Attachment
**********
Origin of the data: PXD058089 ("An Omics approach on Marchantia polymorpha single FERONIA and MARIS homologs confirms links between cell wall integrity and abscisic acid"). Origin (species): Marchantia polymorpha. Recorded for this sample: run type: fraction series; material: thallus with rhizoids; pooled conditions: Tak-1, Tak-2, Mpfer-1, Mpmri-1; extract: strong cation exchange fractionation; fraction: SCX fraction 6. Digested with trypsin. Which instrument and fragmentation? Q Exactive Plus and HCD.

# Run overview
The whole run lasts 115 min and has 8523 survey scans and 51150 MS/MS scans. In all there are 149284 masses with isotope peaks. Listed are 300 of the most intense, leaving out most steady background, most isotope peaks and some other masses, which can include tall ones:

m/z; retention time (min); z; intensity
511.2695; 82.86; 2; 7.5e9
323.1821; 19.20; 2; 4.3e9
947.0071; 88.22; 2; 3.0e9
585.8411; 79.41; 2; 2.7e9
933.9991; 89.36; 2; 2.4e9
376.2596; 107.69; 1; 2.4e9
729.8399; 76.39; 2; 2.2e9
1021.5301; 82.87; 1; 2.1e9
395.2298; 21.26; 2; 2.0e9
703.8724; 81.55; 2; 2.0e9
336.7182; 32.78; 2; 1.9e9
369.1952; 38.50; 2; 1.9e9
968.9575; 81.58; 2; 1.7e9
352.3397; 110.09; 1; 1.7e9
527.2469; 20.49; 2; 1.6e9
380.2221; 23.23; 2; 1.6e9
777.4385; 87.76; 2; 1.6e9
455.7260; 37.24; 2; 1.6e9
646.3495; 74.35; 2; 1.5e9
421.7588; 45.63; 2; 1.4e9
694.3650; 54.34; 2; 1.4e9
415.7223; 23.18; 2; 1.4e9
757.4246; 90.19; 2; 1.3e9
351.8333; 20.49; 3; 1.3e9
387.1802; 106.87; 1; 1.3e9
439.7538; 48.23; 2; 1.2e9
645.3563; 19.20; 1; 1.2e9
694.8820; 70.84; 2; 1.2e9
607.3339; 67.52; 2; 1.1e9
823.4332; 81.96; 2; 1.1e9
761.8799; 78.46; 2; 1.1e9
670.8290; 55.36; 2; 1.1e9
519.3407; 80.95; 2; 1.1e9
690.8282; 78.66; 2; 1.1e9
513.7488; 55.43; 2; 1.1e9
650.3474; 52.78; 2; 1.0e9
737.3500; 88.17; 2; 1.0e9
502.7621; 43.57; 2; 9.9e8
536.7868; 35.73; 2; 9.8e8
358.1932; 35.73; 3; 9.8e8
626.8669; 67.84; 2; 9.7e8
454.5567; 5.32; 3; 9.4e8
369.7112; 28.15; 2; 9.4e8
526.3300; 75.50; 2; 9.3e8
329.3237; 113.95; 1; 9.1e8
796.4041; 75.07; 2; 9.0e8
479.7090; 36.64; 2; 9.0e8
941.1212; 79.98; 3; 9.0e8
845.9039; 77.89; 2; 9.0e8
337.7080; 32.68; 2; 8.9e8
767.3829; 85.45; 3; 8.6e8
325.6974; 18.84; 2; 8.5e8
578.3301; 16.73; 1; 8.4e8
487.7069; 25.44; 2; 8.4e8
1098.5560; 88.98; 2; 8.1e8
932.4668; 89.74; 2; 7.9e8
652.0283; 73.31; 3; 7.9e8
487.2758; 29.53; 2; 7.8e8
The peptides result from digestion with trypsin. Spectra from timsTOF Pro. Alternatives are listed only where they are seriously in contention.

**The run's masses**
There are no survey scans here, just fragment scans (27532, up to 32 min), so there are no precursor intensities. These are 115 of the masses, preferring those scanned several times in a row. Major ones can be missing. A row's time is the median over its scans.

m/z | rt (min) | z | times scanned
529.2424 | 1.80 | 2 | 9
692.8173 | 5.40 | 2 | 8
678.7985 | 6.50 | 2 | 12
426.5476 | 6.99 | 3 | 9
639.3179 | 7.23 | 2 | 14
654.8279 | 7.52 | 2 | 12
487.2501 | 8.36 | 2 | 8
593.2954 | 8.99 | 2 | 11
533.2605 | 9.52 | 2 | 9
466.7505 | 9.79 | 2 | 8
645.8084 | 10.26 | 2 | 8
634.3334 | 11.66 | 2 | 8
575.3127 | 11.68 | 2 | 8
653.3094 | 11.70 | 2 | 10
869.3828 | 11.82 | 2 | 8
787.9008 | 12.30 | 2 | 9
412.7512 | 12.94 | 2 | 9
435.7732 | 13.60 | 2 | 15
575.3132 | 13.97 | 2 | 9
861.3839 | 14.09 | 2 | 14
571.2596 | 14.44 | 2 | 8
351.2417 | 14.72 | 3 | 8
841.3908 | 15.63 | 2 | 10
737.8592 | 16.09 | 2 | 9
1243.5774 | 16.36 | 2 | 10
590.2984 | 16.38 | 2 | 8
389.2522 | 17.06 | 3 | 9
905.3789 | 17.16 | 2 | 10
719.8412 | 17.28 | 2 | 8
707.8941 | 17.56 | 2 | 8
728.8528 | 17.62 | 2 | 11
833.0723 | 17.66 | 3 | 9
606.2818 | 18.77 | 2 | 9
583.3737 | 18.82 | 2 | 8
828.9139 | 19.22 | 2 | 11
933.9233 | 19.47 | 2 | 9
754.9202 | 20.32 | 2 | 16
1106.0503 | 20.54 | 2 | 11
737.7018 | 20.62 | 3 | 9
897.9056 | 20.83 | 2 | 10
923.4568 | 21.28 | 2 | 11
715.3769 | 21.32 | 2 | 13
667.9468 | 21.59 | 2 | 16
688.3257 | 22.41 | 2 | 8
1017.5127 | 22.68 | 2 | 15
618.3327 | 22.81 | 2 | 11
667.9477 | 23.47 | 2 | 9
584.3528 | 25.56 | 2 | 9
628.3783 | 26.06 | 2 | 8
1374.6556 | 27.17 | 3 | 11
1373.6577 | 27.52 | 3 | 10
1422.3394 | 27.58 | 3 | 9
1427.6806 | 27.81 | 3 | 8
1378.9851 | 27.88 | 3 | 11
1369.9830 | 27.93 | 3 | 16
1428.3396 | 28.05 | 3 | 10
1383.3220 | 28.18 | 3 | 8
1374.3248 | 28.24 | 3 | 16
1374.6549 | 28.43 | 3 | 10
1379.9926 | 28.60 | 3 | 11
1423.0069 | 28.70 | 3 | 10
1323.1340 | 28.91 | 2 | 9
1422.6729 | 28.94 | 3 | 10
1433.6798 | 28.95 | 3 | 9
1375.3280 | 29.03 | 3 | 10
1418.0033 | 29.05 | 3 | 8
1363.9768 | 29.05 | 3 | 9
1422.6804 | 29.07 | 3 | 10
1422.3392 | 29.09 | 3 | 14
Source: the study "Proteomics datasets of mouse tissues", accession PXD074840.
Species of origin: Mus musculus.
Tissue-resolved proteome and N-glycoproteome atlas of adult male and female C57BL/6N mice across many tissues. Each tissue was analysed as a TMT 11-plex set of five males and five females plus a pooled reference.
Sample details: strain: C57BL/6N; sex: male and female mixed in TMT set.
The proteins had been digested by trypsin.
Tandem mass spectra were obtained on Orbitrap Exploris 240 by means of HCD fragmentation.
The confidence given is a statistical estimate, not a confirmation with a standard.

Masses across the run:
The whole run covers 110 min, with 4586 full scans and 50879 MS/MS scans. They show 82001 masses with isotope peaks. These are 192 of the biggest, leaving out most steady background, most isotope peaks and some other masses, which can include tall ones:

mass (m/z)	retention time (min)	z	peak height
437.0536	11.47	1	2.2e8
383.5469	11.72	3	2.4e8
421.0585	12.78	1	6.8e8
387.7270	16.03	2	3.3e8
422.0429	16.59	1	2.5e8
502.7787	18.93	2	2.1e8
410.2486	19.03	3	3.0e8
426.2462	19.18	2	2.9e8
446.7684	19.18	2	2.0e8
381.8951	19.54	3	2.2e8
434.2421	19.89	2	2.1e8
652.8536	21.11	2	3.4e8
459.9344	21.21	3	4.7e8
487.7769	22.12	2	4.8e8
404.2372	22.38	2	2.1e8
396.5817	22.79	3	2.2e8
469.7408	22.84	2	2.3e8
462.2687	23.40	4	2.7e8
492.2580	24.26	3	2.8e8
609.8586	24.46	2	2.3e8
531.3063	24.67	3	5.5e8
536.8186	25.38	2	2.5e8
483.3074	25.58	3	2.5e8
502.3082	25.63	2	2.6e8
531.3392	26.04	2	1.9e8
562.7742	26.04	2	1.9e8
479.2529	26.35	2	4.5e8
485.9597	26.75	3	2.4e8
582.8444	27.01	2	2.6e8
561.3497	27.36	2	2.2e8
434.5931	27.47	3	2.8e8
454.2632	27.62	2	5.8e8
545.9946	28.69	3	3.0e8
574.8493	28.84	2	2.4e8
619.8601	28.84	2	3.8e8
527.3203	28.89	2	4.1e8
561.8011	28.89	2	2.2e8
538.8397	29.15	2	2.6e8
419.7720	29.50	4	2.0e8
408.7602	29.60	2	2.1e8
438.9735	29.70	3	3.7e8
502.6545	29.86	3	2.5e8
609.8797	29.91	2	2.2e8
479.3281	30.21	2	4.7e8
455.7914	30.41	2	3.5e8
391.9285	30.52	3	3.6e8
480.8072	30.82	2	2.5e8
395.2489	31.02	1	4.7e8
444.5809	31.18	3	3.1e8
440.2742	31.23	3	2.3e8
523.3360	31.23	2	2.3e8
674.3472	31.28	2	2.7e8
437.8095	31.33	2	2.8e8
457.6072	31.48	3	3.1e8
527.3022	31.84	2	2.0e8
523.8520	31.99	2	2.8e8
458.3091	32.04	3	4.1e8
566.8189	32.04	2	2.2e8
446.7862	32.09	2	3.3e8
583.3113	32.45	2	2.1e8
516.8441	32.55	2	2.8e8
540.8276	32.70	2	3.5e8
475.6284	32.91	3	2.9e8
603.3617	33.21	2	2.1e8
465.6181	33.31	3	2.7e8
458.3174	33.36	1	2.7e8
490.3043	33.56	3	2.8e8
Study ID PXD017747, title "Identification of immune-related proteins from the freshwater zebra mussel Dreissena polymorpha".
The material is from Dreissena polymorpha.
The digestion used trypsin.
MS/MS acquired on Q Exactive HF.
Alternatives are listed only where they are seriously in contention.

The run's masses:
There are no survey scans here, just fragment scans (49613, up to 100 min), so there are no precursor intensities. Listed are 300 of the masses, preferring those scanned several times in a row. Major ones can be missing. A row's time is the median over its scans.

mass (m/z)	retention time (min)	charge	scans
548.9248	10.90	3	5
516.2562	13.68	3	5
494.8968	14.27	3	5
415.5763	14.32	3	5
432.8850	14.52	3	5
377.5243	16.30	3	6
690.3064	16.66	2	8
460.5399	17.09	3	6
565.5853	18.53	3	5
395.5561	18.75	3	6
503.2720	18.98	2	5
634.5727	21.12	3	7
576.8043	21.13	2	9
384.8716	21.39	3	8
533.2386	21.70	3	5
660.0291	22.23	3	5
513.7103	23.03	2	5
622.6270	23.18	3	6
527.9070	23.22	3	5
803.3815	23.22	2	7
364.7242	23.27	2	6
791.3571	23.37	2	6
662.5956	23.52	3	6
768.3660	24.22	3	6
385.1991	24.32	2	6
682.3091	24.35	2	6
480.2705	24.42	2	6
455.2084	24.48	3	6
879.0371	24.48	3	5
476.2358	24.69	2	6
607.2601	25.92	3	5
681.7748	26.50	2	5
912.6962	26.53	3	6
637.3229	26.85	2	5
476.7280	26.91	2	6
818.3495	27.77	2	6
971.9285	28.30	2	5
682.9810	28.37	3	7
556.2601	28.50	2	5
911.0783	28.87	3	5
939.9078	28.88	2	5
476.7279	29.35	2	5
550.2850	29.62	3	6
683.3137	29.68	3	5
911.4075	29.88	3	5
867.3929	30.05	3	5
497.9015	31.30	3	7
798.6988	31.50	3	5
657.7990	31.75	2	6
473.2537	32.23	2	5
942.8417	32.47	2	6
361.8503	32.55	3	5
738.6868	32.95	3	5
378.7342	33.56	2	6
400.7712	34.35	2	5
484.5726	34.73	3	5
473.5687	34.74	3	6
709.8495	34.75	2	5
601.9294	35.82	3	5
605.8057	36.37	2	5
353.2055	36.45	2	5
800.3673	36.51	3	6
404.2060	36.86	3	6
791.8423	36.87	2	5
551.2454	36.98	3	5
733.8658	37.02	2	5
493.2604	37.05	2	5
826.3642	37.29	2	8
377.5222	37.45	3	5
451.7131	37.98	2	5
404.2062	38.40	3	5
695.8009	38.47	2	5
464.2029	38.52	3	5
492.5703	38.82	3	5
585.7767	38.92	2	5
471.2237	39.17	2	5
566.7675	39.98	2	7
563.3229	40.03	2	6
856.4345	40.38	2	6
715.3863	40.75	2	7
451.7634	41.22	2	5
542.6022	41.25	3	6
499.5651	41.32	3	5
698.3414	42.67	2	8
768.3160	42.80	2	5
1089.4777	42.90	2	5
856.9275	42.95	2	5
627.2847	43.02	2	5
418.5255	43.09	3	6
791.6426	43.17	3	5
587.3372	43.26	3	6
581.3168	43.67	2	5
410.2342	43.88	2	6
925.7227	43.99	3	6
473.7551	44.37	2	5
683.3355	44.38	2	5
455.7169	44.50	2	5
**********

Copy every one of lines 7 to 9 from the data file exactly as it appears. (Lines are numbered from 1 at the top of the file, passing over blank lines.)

947.0071; 88.22; 2; 3.0e9
585.8411; 79.41; 2; 2.7e9
933.9991; 89.36; 2; 2.4e9